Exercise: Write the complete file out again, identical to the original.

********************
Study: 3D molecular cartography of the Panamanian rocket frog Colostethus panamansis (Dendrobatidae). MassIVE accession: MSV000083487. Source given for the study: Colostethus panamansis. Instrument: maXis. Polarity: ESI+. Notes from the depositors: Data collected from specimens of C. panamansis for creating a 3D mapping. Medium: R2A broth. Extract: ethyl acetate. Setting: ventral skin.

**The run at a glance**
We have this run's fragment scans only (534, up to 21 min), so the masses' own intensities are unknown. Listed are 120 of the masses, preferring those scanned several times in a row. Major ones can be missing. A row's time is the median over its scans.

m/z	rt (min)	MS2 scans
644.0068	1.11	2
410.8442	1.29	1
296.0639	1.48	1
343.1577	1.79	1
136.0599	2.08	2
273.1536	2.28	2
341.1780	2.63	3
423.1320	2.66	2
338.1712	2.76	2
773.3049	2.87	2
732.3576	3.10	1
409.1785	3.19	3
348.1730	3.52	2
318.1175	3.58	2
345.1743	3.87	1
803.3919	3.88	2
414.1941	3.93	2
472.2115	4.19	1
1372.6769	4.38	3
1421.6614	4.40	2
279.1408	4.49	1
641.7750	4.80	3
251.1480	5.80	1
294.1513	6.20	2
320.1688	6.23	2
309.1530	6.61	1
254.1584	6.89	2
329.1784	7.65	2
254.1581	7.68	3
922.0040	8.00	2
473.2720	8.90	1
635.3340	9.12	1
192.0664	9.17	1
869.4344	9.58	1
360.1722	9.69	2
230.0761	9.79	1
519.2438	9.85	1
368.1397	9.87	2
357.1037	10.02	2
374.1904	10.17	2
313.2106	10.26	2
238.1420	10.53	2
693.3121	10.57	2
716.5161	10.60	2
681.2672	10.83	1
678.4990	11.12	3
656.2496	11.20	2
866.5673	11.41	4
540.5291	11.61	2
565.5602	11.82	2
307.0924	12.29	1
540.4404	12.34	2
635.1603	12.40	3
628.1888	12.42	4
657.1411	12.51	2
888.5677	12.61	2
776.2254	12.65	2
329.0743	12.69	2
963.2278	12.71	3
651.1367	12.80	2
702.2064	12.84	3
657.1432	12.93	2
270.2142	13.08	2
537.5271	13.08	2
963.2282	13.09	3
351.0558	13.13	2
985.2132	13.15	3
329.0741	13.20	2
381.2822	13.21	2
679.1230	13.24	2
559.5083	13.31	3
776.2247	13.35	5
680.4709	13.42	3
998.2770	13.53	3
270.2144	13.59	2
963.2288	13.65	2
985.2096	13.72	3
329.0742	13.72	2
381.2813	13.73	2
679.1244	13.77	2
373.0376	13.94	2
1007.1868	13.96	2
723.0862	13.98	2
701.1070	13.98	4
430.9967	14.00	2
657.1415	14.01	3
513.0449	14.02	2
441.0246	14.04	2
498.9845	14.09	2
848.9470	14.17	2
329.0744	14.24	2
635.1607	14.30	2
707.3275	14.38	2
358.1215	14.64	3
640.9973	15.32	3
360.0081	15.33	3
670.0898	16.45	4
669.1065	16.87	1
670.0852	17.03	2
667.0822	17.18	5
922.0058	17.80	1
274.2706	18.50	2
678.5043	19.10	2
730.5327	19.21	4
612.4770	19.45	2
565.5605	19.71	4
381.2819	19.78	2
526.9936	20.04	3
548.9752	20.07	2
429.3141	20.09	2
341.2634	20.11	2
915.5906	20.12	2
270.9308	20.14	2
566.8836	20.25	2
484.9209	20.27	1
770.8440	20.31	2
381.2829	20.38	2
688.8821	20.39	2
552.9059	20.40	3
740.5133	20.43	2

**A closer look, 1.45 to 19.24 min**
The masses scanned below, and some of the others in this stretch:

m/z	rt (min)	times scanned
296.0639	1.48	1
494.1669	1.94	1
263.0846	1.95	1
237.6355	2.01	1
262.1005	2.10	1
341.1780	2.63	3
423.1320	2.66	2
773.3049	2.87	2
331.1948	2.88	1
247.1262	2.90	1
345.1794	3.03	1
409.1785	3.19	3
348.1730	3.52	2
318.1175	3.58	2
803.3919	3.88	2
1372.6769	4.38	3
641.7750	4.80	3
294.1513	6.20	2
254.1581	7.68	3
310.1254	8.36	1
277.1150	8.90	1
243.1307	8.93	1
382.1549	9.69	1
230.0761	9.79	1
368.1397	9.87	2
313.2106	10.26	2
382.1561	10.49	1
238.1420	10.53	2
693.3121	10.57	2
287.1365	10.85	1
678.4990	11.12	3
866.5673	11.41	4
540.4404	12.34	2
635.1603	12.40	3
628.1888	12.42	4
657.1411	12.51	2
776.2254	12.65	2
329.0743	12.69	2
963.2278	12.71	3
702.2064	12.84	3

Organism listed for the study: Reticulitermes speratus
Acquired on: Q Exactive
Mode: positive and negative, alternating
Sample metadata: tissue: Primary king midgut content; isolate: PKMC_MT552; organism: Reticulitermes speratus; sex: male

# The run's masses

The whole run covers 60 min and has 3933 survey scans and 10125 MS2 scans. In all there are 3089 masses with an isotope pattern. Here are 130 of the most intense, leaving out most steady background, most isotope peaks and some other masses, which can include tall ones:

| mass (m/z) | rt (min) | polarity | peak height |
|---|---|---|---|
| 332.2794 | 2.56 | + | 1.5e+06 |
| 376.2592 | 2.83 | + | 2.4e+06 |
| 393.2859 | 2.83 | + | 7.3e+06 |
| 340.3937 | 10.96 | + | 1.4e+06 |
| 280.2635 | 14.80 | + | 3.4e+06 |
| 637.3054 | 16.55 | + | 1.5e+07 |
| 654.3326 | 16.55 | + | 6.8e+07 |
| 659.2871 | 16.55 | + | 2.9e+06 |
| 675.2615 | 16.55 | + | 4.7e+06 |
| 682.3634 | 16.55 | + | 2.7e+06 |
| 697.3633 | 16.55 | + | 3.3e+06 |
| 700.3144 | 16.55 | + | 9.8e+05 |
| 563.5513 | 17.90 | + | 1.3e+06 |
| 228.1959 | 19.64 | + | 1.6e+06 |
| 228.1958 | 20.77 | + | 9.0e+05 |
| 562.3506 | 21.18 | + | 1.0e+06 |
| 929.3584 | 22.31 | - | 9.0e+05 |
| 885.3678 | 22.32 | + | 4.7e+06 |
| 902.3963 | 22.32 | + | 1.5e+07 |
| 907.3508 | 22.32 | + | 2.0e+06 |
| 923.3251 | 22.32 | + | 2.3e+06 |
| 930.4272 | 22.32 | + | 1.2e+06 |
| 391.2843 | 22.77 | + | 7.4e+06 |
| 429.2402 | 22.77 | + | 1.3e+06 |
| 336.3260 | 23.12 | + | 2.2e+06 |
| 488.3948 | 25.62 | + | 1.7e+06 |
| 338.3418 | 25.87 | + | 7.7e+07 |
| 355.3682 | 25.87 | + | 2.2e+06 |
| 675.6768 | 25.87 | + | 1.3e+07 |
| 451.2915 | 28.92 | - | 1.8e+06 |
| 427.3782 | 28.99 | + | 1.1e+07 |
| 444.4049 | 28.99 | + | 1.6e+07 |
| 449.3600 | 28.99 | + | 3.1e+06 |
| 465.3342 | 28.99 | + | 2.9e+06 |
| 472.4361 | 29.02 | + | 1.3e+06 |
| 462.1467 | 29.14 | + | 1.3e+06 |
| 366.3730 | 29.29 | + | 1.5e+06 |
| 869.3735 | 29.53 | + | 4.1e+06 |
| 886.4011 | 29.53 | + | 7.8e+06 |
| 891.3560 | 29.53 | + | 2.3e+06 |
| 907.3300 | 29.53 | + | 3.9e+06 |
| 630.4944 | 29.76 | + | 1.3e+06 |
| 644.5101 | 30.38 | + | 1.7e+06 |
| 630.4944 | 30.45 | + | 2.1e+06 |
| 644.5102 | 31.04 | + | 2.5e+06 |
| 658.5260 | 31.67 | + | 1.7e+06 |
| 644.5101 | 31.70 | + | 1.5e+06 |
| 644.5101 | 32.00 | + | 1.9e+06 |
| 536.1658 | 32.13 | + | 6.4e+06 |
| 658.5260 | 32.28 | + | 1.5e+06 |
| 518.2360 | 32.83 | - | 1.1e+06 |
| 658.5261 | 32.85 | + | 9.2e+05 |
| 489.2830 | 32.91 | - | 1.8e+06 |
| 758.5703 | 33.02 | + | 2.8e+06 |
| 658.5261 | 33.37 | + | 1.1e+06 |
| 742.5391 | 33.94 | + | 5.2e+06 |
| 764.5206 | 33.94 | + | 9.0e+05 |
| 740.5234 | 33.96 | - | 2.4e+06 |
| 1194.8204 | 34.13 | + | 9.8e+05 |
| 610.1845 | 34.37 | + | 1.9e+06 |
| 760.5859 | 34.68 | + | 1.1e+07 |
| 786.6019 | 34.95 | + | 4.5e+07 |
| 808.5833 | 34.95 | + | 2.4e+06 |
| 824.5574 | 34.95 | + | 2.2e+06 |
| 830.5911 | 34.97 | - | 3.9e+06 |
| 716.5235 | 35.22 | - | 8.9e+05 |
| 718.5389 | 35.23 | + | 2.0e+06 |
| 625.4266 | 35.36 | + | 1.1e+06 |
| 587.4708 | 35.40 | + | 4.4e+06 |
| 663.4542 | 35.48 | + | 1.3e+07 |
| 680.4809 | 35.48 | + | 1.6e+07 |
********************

Study: 3D molecular cartography of the Panamanian rocket frog Colostethus panamansis (Dendrobatidae). MassIVE accession: MSV000083487. Source given for the study: Colostethus panamansis. Instrument: maXis. Polarity: ESI+. Notes from the depositors: Data collected from specimens of C. panamansis for creating a 3D mapping. Medium: R2A broth. Extract: ethyl acetate. Setting: ventral skin.

**The run at a glance**
We have this run's fragment scans only (534, up to 21 min), so the masses' own intensities are unknown. Listed are 120 of the masses, preferring those scanned several times in a row. Major ones can be missing. A row's time is the median over its scans.

m/z	rt (min)	MS2 scans
644.0068	1.11	2
410.8442	1.29	1
296.0639	1.48	1
343.1577	1.79	1
136.0599	2.08	2
273.1536	2.28	2
341.1780	2.63	3
423.1320	2.66	2
338.1712	2.76	2
773.3049	2.87	2
732.3576	3.10	1
409.1785	3.19	3
348.1730	3.52	2
318.1175	3.58	2
345.1743	3.87	1
803.3919	3.88	2
414.1941	3.93	2
472.2115	4.19	1
1372.6769	4.38	3
1421.6614	4.40	2
279.1408	4.49	1
641.7750	4.80	3
251.1480	5.80	1
294.1513	6.20	2
320.1688	6.23	2
309.1530	6.61	1
254.1584	6.89	2
329.1784	7.65	2
254.1581	7.68	3
922.0040	8.00	2
473.2720	8.90	1
635.3340	9.12	1
192.0664	9.17	1
869.4344	9.58	1
360.1722	9.69	2
230.0761	9.79	1
519.2438	9.85	1
368.1397	9.87	2
357.1037	10.02	2
374.1904	10.17	2
313.2106	10.26	2
238.1420	10.53	2
693.3121	10.57	2
716.5161	10.60	2
681.2672	10.83	1
678.4990	11.12	3
656.2496	11.20	2
866.5673	11.41	4
540.5291	11.61	2
565.5602	11.82	2
307.0924	12.29	1
540.4404	12.34	2
635.1603	12.40	3
628.1888	12.42	4
657.1411	12.51	2
888.5677	12.61	2
776.2254	12.65	2
329.0743	12.69	2
963.2278	12.71	3
651.1367	12.80	2
702.2064	12.84	3
657.1432	12.93	2
270.2142	13.08	2
537.5271	13.08	2
963.2282	13.09	3
351.0558	13.13	2
985.2132	13.15	3
329.0741	13.20	2
381.2822	13.21	2
679.1230	13.24	2
559.5083	13.31	3
776.2247	13.35	5
680.4709	13.42	3
998.2770	13.53	3
270.2144	13.59	2
963.2288	13.65	2
985.2096	13.72	3
329.0742	13.72	2
381.2813	13.73	2
679.1244	13.77	2
373.0376	13.94	2
1007.1868	13.96	2
723.0862	13.98	2
701.1070	13.98	4
430.9967	14.00	2
657.1415	14.01	3
513.0449	14.02	2
441.0246	14.04	2
498.9845	14.09	2
848.9470	14.17	2
329.0744	14.24	2
635.1607	14.30	2
707.3275	14.38	2
358.1215	14.64	3
640.9973	15.32	3
360.0081	15.33	3
670.0898	16.45	4
669.1065	16.87	1
670.0852	17.03	2
667.0822	17.18	5
922.0058	17.80	1
274.2706	18.50	2
678.5043	19.10	2
730.5327	19.21	4
612.4770	19.45	2
565.5605	19.71	4
381.2819	19.78	2
526.9936	20.04	3
548.9752	20.07	2
429.3141	20.09	2
341.2634	20.11	2
915.5906	20.12	2
270.9308	20.14	2
566.8836	20.25	2
484.9209	20.27	1
770.8440	20.31	2
381.2829	20.38	2
688.8821	20.39	2
552.9059	20.40	3
740.5133	20.43	2

**A closer look, 1.45 to 19.24 min**
The masses scanned below, and some of the others in this stretch:

m/z	rt (min)	times scanned
296.0639	1.48	1
494.1669	1.94	1
263.0846	1.95	1
237.6355	2.01	1
262.1005	2.10	1
341.1780	2.63	3
423.1320	2.66	2
773.3049	2.87	2
331.1948	2.88	1
247.1262	2.90	1
345.1794	3.03	1
409.1785	3.19	3
348.1730	3.52	2
318.1175	3.58	2
803.3919	3.88	2
1372.6769	4.38	3
641.7750	4.80	3
294.1513	6.20	2
254.1581	7.68	3
310.1254	8.36	1
277.1150	8.90	1
243.1307	8.93	1
382.1549	9.69	1
230.0761	9.79	1
368.1397	9.87	2
313.2106	10.26	2
382.1561	10.49	1
238.1420	10.53	2
693.3121	10.57	2
287.1365	10.85	1
678.4990	11.12	3
866.5673	11.41	4
540.4404	12.34	2
635.1603	12.40	3
628.1888	12.42	4
657.1411	12.51	2
776.2254	12.65	2
329.0743	12.69	2
963.2278	12.71	3
702.2064	12.84	3

Organism listed for the study: Reticulitermes speratus
Acquired on: Q Exactive
Mode: positive and negative, alternating
Sample metadata: tissue: Primary king midgut content; isolate: PKMC_MT552; organism: Reticulitermes speratus; sex: male

# The run's masses

The whole run covers 60 min and has 3933 survey scans and 10125 MS2 scans. In all there are 3089 masses with an isotope pattern. Here are 130 of the most intense, leaving out most steady background, most isotope peaks and some other masses, which can include tall ones:

| mass (m/z) | rt (min) | polarity | peak height |
|---|---|---|---|
| 332.2794 | 2.56 | + | 1.5e+06 |
| 376.2592 | 2.83 | + | 2.4e+06 |
| 393.2859 | 2.83 | + | 7.3e+06 |
| 340.3937 | 10.96 | + | 1.4e+06 |
| 280.2635 | 14.80 | + | 3.4e+06 |
| 637.3054 | 16.55 | + | 1.5e+07 |
| 654.3326 | 16.55 | + | 6.8e+07 |
| 659.2871 | 16.55 | + | 2.9e+06 |
| 675.2615 | 16.55 | + | 4.7e+06 |
| 682.3634 | 16.55 | + | 2.7e+06 |
| 697.3633 | 16.55 | + | 3.3e+06 |
| 700.3144 | 16.55 | + | 9.8e+05 |
| 563.5513 | 17.90 | + | 1.3e+06 |
| 228.1959 | 19.64 | + | 1.6e+06 |
| 228.1958 | 20.77 | + | 9.0e+05 |
| 562.3506 | 21.18 | + | 1.0e+06 |
| 929.3584 | 22.31 | - | 9.0e+05 |
| 885.3678 | 22.32 | + | 4.7e+06 |
| 902.3963 | 22.32 | + | 1.5e+07 |
| 907.3508 | 22.32 | + | 2.0e+06 |
| 923.3251 | 22.32 | + | 2.3e+06 |
| 930.4272 | 22.32 | + | 1.2e+06 |
| 391.2843 | 22.77 | + | 7.4e+06 |
| 429.2402 | 22.77 | + | 1.3e+06 |
| 336.3260 | 23.12 | + | 2.2e+06 |
| 488.3948 | 25.62 | + | 1.7e+06 |
| 338.3418 | 25.87 | + | 7.7e+07 |
| 355.3682 | 25.87 | + | 2.2e+06 |
| 675.6768 | 25.87 | + | 1.3e+07 |
| 451.2915 | 28.92 | - | 1.8e+06 |
| 427.3782 | 28.99 | + | 1.1e+07 |
| 444.4049 | 28.99 | + | 1.6e+07 |
| 449.3600 | 28.99 | + | 3.1e+06 |
| 465.3342 | 28.99 | + | 2.9e+06 |
| 472.4361 | 29.02 | + | 1.3e+06 |
| 462.1467 | 29.14 | + | 1.3e+06 |
| 366.3730 | 29.29 | + | 1.5e+06 |
| 869.3735 | 29.53 | + | 4.1e+06 |
| 886.4011 | 29.53 | + | 7.8e+06 |
| 891.3560 | 29.53 | + | 2.3e+06 |
| 907.3300 | 29.53 | + | 3.9e+06 |
| 630.4944 | 29.76 | + | 1.3e+06 |
| 644.5101 | 30.38 | + | 1.7e+06 |
| 630.4944 | 30.45 | + | 2.1e+06 |
| 644.5102 | 31.04 | + | 2.5e+06 |
| 658.5260 | 31.67 | + | 1.7e+06 |
| 644.5101 | 31.70 | + | 1.5e+06 |
| 644.5101 | 32.00 | + | 1.9e+06 |
| 536.1658 | 32.13 | + | 6.4e+06 |
| 658.5260 | 32.28 | + | 1.5e+06 |
| 518.2360 | 32.83 | - | 1.1e+06 |
| 658.5261 | 32.85 | + | 9.2e+05 |
| 489.2830 | 32.91 | - | 1.8e+06 |
| 758.5703 | 33.02 | + | 2.8e+06 |
| 658.5261 | 33.37 | + | 1.1e+06 |
| 742.5391 | 33.94 | + | 5.2e+06 |
| 764.5206 | 33.94 | + | 9.0e+05 |
| 740.5234 | 33.96 | - | 2.4e+06 |
| 1194.8204 | 34.13 | + | 9.8e+05 |
| 610.1845 | 34.37 | + | 1.9e+06 |
| 760.5859 | 34.68 | + | 1.1e+07 |
| 786.6019 | 34.95 | + | 4.5e+07 |
| 808.5833 | 34.95 | + | 2.4e+06 |
| 824.5574 | 34.95 | + | 2.2e+06 |
| 830.5911 | 34.97 | - | 3.9e+06 |
| 716.5235 | 35.22 | - | 8.9e+05 |
| 718.5389 | 35.23 | + | 2.0e+06 |
| 625.4266 | 35.36 | + | 1.1e+06 |
| 587.4708 | 35.40 | + | 4.4e+06 |
| 663.4542 | 35.48 | + | 1.3e+07 |
| 680.4809 | 35.48 | + | 1.6e+07 |